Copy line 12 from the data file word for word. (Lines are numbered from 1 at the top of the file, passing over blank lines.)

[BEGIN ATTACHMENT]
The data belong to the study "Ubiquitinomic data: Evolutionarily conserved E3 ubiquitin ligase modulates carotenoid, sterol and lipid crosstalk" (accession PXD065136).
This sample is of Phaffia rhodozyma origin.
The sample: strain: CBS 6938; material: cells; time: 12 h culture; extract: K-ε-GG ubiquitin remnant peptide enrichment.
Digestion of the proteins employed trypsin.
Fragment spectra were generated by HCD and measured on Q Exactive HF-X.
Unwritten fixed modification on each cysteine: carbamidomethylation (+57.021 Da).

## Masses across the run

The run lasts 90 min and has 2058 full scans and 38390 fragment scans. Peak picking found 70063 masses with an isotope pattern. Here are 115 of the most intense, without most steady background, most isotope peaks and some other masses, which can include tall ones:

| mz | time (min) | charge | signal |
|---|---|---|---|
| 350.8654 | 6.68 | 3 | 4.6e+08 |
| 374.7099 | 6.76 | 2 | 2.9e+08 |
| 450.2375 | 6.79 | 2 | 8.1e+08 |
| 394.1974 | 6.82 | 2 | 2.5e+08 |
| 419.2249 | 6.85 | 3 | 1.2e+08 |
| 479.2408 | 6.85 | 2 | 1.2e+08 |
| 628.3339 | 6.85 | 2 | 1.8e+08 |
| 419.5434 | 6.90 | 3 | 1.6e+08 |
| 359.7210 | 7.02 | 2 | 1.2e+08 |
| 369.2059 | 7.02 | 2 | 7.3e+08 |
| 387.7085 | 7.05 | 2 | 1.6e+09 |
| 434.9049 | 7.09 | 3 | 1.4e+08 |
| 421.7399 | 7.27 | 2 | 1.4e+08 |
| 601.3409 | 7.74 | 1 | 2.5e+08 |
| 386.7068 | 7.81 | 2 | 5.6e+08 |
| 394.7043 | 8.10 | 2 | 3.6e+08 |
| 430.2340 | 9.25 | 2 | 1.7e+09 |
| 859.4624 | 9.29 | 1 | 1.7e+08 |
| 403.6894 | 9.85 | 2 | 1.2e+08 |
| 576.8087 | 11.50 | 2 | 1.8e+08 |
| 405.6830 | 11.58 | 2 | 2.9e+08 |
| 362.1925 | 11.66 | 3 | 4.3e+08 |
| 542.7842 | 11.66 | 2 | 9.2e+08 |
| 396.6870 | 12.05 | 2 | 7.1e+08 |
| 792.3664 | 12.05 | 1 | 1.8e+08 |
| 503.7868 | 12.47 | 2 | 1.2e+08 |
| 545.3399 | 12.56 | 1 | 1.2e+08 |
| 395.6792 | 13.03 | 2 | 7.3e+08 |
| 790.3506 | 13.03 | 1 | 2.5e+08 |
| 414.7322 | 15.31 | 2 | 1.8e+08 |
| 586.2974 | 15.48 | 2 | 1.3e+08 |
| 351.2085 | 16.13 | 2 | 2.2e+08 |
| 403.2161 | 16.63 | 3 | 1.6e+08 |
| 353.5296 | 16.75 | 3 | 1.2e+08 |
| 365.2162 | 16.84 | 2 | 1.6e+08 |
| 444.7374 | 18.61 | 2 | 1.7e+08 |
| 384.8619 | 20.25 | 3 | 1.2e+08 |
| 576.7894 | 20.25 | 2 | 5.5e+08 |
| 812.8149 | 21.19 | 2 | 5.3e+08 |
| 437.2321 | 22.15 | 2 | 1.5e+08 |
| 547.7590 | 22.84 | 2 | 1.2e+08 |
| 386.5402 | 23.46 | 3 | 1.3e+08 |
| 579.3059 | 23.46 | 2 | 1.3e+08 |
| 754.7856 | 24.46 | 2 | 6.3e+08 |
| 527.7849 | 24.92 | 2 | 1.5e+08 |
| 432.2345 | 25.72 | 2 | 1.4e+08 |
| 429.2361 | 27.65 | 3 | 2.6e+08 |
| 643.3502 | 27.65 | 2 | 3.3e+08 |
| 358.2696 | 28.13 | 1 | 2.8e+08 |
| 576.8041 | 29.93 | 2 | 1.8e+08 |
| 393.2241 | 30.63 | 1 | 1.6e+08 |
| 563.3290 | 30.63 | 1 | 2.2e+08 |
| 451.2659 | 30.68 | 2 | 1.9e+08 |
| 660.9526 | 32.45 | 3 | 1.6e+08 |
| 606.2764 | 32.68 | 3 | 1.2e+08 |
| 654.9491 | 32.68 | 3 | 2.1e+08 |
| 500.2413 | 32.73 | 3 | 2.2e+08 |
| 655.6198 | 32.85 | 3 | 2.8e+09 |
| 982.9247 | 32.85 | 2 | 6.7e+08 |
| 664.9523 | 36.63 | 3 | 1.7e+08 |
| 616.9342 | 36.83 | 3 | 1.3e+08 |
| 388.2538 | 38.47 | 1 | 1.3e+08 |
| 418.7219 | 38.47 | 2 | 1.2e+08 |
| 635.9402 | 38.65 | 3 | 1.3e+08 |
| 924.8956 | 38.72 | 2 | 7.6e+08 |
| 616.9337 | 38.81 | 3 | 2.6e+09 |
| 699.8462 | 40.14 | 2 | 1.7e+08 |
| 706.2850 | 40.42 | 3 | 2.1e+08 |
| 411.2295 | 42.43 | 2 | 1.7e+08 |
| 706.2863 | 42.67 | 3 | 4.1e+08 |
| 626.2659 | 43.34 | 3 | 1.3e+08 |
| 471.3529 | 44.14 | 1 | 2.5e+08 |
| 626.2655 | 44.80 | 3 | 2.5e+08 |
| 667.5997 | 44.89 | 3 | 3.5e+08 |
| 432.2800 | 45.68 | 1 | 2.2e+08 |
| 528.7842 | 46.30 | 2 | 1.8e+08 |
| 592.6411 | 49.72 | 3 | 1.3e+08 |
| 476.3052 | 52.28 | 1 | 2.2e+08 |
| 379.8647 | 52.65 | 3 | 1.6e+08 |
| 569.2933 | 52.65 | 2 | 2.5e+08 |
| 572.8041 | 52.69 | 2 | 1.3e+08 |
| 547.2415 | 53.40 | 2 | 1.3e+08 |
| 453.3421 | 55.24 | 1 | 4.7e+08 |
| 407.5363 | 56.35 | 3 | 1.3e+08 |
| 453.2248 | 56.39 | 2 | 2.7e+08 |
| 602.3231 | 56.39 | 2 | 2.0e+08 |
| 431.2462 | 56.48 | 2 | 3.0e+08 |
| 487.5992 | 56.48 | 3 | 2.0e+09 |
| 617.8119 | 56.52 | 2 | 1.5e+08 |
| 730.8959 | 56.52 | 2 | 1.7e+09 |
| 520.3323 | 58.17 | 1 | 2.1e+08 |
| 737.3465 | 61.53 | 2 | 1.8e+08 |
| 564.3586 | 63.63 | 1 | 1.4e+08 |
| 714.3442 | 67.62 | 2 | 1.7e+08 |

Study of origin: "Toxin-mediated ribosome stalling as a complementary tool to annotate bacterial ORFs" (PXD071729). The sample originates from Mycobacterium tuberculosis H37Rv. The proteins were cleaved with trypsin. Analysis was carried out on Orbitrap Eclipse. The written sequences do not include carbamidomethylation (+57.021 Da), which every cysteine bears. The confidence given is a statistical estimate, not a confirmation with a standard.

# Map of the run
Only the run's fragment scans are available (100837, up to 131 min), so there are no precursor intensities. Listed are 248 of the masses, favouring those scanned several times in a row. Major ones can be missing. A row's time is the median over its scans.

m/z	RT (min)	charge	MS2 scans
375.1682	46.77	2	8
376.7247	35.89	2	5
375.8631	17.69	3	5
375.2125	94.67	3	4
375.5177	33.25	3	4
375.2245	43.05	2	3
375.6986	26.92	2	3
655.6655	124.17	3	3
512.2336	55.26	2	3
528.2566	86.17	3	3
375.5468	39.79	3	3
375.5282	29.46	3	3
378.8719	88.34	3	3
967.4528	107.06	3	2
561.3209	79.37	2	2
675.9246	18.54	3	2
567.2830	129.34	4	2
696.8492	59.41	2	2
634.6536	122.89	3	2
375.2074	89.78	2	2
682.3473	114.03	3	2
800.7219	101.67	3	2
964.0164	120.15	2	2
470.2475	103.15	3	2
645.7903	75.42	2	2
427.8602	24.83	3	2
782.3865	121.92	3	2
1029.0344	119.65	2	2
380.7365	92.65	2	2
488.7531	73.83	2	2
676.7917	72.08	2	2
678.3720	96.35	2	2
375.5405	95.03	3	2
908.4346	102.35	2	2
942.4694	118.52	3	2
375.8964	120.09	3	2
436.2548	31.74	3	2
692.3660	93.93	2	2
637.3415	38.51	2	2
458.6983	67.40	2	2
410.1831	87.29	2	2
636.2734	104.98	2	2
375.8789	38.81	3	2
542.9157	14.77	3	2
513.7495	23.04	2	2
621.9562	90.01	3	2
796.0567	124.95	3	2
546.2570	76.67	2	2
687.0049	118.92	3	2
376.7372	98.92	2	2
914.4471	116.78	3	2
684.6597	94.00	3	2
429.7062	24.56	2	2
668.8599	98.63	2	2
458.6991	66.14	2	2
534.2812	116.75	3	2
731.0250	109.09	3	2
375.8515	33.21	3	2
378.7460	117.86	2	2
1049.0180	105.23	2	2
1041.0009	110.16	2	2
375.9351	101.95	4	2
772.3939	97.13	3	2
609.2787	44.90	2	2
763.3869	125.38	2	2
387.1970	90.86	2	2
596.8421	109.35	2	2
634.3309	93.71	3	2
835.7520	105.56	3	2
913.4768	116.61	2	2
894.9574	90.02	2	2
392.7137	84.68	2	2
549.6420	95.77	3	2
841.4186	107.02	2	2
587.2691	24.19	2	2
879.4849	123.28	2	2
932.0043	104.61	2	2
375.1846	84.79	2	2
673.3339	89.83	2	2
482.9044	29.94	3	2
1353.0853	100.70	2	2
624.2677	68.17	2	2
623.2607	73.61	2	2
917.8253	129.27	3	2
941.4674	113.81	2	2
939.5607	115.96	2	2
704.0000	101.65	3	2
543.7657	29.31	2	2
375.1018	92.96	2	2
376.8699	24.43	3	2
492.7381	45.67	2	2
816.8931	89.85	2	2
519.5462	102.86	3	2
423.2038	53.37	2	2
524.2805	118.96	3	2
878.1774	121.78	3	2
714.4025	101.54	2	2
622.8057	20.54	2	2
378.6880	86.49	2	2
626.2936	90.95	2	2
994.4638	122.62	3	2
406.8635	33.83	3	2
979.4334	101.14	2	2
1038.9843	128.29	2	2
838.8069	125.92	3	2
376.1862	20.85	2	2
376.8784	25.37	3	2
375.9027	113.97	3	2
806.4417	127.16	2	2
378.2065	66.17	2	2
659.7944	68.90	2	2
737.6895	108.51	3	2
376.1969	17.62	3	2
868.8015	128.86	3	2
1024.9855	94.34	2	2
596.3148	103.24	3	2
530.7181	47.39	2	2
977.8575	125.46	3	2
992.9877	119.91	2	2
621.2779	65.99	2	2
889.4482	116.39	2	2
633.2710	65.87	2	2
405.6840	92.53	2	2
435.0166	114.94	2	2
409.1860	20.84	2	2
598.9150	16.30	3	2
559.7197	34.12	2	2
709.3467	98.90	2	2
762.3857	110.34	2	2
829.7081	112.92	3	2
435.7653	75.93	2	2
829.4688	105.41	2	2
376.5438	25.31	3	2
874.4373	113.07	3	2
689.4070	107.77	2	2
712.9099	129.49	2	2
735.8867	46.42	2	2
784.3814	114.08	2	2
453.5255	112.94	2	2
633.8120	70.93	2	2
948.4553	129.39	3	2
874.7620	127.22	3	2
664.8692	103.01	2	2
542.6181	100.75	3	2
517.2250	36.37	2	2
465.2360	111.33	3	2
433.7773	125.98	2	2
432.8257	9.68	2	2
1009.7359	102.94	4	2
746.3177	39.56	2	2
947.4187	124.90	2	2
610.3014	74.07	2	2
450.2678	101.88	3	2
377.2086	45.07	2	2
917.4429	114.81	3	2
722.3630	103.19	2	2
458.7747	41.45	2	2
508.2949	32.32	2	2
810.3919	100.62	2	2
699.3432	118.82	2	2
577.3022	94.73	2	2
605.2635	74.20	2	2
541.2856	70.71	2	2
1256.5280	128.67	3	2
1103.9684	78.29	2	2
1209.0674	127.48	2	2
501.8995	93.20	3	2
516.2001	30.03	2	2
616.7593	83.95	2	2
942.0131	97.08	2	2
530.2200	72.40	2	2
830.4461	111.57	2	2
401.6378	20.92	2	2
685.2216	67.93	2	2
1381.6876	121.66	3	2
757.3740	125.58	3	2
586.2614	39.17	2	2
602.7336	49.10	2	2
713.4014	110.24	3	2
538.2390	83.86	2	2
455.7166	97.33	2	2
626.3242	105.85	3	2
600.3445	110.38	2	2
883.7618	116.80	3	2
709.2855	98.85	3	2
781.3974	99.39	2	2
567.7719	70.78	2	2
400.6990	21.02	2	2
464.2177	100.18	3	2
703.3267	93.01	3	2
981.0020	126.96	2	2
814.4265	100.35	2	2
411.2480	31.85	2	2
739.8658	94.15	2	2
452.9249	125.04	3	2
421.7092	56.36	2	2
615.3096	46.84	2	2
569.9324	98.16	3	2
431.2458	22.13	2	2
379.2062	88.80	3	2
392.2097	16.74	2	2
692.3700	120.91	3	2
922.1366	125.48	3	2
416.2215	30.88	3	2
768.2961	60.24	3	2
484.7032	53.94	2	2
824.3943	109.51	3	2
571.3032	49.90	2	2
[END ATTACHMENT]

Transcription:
| 374.7099 | 6.76 | 2 | 2.9e+08 |